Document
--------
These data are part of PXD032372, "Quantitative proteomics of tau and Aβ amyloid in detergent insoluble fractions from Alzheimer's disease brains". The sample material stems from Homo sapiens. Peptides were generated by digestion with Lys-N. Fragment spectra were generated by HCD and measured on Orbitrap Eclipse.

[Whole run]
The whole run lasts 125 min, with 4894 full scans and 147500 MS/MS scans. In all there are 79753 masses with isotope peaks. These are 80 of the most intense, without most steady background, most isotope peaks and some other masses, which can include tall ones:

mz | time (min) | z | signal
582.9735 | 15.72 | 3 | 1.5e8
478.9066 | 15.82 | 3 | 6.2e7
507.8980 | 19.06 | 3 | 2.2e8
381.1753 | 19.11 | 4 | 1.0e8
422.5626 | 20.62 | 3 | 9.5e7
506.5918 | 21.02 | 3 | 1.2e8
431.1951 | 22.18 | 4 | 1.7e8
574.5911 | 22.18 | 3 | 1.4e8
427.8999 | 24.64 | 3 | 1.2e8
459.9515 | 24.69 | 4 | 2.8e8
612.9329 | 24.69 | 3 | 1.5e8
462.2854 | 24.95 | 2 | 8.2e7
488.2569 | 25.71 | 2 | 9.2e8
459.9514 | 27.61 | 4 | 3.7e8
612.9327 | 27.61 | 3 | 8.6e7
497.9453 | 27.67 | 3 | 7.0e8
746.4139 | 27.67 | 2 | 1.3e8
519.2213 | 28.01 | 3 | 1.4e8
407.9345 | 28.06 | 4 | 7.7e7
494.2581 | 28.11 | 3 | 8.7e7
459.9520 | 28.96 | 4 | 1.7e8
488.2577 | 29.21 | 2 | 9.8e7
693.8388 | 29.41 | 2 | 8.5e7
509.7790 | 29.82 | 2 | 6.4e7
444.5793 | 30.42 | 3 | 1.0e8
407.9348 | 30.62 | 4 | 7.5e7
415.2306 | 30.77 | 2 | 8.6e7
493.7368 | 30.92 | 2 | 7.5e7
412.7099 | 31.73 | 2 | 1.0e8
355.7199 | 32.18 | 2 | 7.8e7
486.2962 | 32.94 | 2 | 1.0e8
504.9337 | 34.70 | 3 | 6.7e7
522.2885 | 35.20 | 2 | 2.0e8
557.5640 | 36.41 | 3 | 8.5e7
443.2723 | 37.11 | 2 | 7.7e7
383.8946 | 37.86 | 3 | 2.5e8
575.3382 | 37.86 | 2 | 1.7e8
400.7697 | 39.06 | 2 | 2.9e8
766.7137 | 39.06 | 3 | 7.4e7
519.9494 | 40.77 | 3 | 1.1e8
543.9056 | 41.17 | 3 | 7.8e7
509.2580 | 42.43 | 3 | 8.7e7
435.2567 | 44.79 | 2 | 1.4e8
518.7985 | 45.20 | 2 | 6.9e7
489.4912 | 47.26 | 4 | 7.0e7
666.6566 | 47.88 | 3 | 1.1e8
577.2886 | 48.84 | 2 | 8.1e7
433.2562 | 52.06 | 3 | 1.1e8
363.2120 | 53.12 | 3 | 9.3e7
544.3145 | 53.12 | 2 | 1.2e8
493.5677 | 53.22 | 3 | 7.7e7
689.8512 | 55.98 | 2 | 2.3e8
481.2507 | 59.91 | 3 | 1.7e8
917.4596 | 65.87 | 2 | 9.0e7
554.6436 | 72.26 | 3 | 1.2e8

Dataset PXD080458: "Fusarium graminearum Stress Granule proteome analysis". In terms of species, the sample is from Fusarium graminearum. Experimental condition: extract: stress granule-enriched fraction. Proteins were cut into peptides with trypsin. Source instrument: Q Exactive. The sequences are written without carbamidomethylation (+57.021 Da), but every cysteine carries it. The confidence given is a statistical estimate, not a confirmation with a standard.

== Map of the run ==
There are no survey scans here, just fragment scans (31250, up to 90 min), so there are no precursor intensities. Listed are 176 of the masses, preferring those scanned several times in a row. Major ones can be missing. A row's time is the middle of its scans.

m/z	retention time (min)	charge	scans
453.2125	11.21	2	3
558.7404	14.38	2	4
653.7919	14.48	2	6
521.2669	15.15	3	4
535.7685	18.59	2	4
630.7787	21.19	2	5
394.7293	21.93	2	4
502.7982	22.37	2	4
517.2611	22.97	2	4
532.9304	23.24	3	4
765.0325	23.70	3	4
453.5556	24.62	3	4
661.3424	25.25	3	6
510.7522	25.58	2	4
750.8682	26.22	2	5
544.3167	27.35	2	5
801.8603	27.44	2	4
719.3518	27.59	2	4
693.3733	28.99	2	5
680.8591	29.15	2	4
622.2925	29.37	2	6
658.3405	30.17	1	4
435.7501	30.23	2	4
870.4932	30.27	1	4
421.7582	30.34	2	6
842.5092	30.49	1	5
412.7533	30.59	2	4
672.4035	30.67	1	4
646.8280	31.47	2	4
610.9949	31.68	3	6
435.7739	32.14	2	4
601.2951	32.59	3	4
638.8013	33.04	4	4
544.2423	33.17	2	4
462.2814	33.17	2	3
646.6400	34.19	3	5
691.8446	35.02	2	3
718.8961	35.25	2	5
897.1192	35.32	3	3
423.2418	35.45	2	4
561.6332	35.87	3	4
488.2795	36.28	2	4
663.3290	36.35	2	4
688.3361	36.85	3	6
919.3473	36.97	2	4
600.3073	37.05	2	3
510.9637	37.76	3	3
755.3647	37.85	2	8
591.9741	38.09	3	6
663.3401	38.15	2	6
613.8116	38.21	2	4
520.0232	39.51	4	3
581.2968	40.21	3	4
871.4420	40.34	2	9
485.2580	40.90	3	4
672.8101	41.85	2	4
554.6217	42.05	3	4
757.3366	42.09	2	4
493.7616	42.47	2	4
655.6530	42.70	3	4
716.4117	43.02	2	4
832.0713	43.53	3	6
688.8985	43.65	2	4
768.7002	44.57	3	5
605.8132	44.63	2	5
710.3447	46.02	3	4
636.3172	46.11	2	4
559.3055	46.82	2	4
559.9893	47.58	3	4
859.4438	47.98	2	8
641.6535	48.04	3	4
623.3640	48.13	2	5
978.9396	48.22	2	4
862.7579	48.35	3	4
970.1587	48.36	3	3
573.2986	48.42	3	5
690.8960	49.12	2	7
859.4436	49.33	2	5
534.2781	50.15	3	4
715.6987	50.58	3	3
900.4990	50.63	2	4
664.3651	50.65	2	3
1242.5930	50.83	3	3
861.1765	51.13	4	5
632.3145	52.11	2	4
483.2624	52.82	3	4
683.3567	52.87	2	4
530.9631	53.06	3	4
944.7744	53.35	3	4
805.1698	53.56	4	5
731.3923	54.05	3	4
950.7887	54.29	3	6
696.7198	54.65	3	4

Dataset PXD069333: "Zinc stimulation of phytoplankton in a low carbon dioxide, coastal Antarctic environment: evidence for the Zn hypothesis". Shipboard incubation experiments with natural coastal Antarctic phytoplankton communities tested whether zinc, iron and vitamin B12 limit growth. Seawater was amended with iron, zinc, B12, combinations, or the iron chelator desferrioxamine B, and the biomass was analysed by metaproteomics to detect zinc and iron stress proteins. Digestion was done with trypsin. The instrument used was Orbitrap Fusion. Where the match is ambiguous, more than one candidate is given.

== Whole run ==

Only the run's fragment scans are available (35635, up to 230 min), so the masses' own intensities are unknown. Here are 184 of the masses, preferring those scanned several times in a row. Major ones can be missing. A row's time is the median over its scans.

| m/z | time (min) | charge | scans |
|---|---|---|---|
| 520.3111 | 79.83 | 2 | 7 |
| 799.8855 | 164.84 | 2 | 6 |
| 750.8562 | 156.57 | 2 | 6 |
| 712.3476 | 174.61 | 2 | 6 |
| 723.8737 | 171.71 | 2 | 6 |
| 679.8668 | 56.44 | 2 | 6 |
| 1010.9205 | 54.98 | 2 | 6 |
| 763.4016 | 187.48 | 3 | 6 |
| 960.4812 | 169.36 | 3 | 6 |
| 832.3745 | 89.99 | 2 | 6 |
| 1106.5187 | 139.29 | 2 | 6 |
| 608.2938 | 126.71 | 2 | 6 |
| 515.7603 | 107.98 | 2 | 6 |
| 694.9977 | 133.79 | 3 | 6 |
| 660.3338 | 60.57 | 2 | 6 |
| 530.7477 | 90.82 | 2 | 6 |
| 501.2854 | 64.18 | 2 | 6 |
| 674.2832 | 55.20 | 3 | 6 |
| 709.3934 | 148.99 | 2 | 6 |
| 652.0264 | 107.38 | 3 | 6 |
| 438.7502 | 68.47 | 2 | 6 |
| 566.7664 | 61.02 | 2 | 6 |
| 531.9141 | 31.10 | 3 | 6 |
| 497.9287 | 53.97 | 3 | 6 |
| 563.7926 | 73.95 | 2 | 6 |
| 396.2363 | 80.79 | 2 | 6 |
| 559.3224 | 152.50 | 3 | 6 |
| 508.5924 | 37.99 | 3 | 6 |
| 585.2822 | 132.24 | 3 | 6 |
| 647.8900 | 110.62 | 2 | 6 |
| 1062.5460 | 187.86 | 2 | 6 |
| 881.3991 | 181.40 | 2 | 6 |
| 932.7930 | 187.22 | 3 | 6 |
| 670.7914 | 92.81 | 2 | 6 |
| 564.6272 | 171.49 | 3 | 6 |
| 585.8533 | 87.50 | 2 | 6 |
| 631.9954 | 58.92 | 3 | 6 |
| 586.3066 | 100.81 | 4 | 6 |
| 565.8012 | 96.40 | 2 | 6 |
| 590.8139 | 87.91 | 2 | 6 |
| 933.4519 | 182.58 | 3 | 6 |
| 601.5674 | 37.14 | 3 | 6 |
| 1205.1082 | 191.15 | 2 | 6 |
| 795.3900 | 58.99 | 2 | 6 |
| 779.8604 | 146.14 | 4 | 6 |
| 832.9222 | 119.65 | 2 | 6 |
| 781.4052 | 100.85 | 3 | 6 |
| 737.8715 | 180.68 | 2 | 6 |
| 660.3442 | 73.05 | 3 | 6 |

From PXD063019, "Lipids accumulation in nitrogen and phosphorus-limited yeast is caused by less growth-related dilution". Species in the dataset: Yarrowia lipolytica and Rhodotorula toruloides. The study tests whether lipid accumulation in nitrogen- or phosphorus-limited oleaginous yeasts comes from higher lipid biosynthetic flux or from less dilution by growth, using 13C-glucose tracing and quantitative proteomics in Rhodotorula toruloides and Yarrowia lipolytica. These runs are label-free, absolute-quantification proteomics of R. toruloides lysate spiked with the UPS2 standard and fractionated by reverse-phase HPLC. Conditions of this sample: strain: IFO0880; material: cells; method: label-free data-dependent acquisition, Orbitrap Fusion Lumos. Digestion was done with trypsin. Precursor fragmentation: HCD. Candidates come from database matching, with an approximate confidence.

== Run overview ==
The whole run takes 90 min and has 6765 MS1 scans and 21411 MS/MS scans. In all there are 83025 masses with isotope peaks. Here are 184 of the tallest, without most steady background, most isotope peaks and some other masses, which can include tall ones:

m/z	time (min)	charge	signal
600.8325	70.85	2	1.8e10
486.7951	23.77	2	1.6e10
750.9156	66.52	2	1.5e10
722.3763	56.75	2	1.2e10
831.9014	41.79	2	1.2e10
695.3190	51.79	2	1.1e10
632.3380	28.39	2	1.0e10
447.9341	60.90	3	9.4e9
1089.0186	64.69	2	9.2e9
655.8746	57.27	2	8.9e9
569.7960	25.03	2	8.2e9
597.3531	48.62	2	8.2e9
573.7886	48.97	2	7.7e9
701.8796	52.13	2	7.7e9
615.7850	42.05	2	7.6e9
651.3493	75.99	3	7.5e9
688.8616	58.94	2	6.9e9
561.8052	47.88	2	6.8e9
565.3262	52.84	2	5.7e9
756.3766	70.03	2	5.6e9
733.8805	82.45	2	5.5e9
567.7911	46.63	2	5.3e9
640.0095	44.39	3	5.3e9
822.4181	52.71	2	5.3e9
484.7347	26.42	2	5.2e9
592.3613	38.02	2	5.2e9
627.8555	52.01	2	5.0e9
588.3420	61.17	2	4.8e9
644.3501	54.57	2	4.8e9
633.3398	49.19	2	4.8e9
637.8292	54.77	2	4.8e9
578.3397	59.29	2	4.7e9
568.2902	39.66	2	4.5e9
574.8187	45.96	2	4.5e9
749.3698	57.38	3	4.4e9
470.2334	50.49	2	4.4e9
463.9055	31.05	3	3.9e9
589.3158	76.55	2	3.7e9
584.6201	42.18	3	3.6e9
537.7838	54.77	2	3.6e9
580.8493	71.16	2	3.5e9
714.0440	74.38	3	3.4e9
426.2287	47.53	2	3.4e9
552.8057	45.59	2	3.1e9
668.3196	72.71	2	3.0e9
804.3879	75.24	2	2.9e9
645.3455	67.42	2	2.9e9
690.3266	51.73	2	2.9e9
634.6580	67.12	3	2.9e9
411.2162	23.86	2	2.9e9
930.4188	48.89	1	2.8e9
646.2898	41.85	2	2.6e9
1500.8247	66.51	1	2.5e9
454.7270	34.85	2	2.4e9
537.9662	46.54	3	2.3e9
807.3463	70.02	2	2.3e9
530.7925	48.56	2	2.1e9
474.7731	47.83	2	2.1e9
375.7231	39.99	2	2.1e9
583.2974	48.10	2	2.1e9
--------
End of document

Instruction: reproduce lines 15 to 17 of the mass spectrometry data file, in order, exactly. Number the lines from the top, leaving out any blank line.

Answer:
612.9329 | 24.69 | 3 | 1.5e8
462.2854 | 24.95 | 2 | 8.2e7
488.2569 | 25.71 | 2 | 9.2e8